Kenosha County Executive Jim Kreuser’s upcoming State of the County address will include a call for the County Board to adopt a resolution declaring racism to be a public health crisis.
County Board Supervisor Laura Belsky and the Kenosha County Division of Health are also championing this resolution, which is in the process of being developed.
Kreuser will present the State of the County via video conference at the start of the County Board meeting that begins at 7:30 p.m. Tuesday, June 16. The speech will be streamed at that time at www.facebook.com/kenoshacountygovt and on the Kenosha County YouTube channel.
A statement by Kreuser, released in advance of the speech, follows:
“I love Kenosha County. I believe this is a great place to live, work and raise a family, and that this is a place where we help and support our neighbors.
“We must face the truth that we need to do better, however, because not everyone in our community is supported, or feeling welcome. As Adelene Greene, the county’s retired Workforce Development Director, so succinctly put it in a recent Kenosha News editorial, we must face the Pandemic of Racism in our county, our country and our world.
“The murder of George Floyd in Minneapolis has, understandably, ignited protests as a result of frustration and anger because so little has changed for so long for people of color.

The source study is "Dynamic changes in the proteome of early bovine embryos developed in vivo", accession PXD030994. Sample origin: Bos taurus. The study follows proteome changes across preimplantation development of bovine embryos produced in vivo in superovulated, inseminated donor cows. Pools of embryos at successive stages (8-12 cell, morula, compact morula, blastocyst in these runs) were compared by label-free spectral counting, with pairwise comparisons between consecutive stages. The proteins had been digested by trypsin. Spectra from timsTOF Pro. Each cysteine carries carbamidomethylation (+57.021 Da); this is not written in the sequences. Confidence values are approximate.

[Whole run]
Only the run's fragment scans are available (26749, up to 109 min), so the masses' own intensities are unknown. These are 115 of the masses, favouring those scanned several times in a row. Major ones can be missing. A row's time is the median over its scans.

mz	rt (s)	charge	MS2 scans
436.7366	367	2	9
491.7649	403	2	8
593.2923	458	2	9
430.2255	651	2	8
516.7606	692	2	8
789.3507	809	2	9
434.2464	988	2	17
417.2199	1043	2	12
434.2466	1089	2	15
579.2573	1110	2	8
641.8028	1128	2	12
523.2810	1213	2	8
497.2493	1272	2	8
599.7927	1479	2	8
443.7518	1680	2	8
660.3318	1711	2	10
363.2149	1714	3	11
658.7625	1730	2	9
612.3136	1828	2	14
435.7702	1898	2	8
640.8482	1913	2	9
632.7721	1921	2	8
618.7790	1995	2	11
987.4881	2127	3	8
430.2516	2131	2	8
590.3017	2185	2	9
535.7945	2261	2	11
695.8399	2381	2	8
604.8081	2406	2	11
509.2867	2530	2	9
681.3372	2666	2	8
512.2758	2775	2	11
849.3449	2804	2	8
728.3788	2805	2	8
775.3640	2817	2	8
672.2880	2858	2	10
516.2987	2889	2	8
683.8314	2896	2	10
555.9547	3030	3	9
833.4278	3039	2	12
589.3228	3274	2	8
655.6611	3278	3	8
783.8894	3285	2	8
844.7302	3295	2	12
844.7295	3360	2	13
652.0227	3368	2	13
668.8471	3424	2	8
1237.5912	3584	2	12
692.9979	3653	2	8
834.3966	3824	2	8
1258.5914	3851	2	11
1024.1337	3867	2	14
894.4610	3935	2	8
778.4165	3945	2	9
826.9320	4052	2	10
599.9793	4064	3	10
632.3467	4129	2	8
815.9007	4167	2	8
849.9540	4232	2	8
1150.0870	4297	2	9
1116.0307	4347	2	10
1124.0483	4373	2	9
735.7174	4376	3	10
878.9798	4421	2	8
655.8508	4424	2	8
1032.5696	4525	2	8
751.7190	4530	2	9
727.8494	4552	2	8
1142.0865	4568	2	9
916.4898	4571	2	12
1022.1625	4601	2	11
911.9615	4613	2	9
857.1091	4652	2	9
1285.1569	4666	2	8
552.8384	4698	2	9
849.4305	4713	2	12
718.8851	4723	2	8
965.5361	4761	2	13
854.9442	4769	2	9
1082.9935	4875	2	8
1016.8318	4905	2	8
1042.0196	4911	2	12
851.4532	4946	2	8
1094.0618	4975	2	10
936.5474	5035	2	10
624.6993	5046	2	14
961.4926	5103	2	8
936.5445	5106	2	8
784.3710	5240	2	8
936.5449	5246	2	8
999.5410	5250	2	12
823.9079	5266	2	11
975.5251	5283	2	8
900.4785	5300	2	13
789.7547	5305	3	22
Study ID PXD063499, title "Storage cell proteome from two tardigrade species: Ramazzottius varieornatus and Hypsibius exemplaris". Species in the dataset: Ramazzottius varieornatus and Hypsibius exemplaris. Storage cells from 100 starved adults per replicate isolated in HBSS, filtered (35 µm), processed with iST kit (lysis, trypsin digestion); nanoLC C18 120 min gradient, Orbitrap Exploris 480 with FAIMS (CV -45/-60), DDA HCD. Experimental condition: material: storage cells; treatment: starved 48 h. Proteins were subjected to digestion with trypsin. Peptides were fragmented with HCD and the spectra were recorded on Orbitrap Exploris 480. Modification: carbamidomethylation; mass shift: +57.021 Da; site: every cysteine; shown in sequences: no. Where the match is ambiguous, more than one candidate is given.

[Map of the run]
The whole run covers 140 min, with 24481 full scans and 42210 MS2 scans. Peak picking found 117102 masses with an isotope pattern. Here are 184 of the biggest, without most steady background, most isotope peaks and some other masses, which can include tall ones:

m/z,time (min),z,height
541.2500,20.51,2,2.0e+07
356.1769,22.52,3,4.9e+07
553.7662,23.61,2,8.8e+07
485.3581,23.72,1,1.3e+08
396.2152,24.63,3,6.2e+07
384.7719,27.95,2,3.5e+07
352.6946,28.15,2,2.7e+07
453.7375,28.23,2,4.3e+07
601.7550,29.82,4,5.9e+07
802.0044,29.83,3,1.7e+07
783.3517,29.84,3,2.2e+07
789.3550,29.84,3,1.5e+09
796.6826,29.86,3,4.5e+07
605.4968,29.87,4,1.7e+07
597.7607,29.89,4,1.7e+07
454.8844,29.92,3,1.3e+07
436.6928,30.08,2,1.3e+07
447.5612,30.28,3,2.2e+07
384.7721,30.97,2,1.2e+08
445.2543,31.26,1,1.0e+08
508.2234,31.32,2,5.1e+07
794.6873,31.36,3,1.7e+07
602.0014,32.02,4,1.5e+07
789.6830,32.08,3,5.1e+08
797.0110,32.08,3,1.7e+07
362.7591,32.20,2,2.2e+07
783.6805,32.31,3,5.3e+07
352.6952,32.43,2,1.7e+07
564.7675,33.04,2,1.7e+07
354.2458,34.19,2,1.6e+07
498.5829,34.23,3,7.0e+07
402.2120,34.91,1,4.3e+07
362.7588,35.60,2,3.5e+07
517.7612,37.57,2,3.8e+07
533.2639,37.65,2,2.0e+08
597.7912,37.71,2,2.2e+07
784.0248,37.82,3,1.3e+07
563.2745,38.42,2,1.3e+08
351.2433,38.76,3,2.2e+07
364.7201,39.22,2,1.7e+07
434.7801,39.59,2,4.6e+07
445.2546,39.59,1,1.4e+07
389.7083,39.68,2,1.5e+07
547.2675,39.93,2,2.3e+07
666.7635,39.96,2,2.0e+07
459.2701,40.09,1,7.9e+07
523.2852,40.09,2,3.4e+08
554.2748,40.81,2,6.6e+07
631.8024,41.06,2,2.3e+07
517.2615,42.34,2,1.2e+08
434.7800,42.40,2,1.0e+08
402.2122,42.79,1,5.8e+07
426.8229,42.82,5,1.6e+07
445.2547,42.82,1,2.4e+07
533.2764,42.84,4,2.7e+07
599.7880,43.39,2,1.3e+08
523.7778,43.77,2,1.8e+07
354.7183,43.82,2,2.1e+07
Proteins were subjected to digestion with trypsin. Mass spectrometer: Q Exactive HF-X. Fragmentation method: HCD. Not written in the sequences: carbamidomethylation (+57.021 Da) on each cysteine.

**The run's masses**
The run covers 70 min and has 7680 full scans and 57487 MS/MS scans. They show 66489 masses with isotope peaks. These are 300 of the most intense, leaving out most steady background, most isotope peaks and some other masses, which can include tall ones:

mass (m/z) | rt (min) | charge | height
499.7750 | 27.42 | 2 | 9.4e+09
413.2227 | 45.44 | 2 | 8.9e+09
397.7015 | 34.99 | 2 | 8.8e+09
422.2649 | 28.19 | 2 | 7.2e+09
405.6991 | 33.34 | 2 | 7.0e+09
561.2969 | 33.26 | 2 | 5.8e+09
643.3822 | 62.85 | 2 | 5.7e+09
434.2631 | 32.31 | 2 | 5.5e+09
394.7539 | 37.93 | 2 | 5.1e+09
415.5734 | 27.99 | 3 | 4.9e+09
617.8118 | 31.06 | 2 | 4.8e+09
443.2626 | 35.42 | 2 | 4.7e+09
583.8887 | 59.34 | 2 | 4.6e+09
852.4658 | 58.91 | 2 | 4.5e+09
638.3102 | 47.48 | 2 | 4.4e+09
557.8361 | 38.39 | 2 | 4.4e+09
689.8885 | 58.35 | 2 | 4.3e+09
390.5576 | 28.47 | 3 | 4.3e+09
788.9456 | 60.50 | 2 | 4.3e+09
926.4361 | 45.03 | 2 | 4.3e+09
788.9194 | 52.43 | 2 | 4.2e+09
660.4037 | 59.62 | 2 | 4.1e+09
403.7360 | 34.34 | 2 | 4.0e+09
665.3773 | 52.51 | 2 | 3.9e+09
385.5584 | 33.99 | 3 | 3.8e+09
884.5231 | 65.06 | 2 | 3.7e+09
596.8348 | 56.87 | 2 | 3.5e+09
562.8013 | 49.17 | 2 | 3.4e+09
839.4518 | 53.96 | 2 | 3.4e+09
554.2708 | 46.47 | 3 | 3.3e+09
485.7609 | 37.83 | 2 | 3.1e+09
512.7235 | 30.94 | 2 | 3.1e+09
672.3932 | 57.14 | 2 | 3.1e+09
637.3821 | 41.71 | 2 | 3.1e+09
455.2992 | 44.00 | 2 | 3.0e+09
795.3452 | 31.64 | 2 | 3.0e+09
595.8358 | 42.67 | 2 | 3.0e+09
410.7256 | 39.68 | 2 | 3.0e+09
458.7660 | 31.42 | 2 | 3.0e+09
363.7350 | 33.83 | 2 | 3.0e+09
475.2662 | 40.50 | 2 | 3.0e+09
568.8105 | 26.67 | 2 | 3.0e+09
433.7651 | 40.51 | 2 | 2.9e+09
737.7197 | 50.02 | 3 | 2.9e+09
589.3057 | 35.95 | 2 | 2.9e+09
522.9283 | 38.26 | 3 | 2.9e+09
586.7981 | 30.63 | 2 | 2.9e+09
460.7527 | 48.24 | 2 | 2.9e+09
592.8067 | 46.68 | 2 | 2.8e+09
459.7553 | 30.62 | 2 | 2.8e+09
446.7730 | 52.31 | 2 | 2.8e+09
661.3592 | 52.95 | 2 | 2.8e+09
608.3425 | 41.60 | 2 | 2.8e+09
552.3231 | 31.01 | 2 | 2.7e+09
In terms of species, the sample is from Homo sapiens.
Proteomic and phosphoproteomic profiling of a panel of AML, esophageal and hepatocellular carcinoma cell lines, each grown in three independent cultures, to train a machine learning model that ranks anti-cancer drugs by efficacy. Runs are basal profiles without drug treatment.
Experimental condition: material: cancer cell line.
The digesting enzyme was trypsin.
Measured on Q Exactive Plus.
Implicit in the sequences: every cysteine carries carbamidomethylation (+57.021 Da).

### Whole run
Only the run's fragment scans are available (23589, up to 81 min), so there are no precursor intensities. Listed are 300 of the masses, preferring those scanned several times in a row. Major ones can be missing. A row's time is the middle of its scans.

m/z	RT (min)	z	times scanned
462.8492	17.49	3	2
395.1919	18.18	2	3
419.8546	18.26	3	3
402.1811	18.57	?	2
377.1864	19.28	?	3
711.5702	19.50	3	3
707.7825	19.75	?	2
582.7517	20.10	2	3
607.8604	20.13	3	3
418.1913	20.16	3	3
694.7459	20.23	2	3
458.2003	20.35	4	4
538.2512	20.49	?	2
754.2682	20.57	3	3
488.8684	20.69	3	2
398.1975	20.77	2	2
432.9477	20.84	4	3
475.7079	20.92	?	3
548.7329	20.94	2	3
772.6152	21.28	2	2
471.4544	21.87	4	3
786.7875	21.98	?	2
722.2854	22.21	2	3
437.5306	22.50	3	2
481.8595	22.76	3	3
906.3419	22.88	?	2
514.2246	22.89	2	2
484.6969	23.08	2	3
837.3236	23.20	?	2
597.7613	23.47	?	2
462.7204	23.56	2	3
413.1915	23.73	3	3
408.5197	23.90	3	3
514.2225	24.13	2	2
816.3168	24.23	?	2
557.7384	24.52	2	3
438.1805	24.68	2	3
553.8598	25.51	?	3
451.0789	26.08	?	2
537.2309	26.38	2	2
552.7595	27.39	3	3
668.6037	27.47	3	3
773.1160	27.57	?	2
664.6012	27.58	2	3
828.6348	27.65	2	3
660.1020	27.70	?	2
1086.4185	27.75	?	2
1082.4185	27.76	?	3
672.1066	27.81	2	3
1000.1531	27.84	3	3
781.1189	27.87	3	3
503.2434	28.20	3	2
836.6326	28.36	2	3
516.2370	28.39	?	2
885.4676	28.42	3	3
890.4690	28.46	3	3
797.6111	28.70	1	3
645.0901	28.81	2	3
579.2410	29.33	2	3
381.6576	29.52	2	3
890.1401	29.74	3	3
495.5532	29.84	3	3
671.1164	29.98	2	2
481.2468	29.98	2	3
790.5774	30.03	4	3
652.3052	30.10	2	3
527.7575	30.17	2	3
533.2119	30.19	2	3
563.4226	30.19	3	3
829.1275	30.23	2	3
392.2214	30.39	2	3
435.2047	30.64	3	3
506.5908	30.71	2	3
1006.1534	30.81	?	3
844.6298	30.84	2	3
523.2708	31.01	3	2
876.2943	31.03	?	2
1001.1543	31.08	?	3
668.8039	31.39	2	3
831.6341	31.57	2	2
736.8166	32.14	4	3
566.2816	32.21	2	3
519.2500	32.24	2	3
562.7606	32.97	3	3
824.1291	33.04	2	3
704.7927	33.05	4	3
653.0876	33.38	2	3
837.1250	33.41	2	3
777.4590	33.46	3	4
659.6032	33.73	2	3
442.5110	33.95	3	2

“In our own county, my heart breaks at hearing the story of Gus Harris, a black man, who no longer feels safe exercising at Petrifying Springs Park. A woman called 9-1-1 after seeing Mr. Harris, a downtown Kenosha business owner, in the park because of the color of his skin.
“Adelene Greene has been part of a number of organizations that have been bringing people together for years – the Coalition for Dismantling Racism and the Courageous Community Conversations. It has to be exhausting to have these conversations and feel like no one is listening.
“Although society has made progress, we, as a community, still have a lot more work to do. Together, we need to work on better benchmarks, outcomes and with an ongoing annual review.
“It is well past time that we not only listen, but that we actually hear, empathize, ask questions, understand and take action.
“While recognizing there are many things that need to be done, Kenosha County can immediately take the action of recognizing Racism as a Public Health Crisis. The Wisconsin Population Health Institute started this initiative about a year ago. The Kenosha County Division of Health has signed on to this effort. I have signed on as an individual and encourage others to do the same here: https://uwphi.pophealth.wisc.edu/match/match-wisconsin-healthiest-state-initiative/racism-is-a-public-health-crisis-in-wisconsin/#declaration-racism-is-a-public-health-crisis-in-wisconsin.
“This action acknowledges, among other things, that our ‘responsibilities to address racism include reshaping our discourse and agenda so that we all actively engage in racial justice work.’
“I also join Supervisor Laura Belsky, chairwoman of the Human Services Committee, in calling for the full County Board to approve a Racism as a Public Health Crisis resolution, which will commit us to take actions toward addressing and remediating the health impacts of systemic racism. The resolution is being developed and should be available for full review soon. Thank you to Supervisor Belsky and the Health Division for taking the lead on this resolution.
“I pledge my personal commitment to listen, empathize, ask questions, understand, and take action to address the Pandemic of Racism in our community and world.”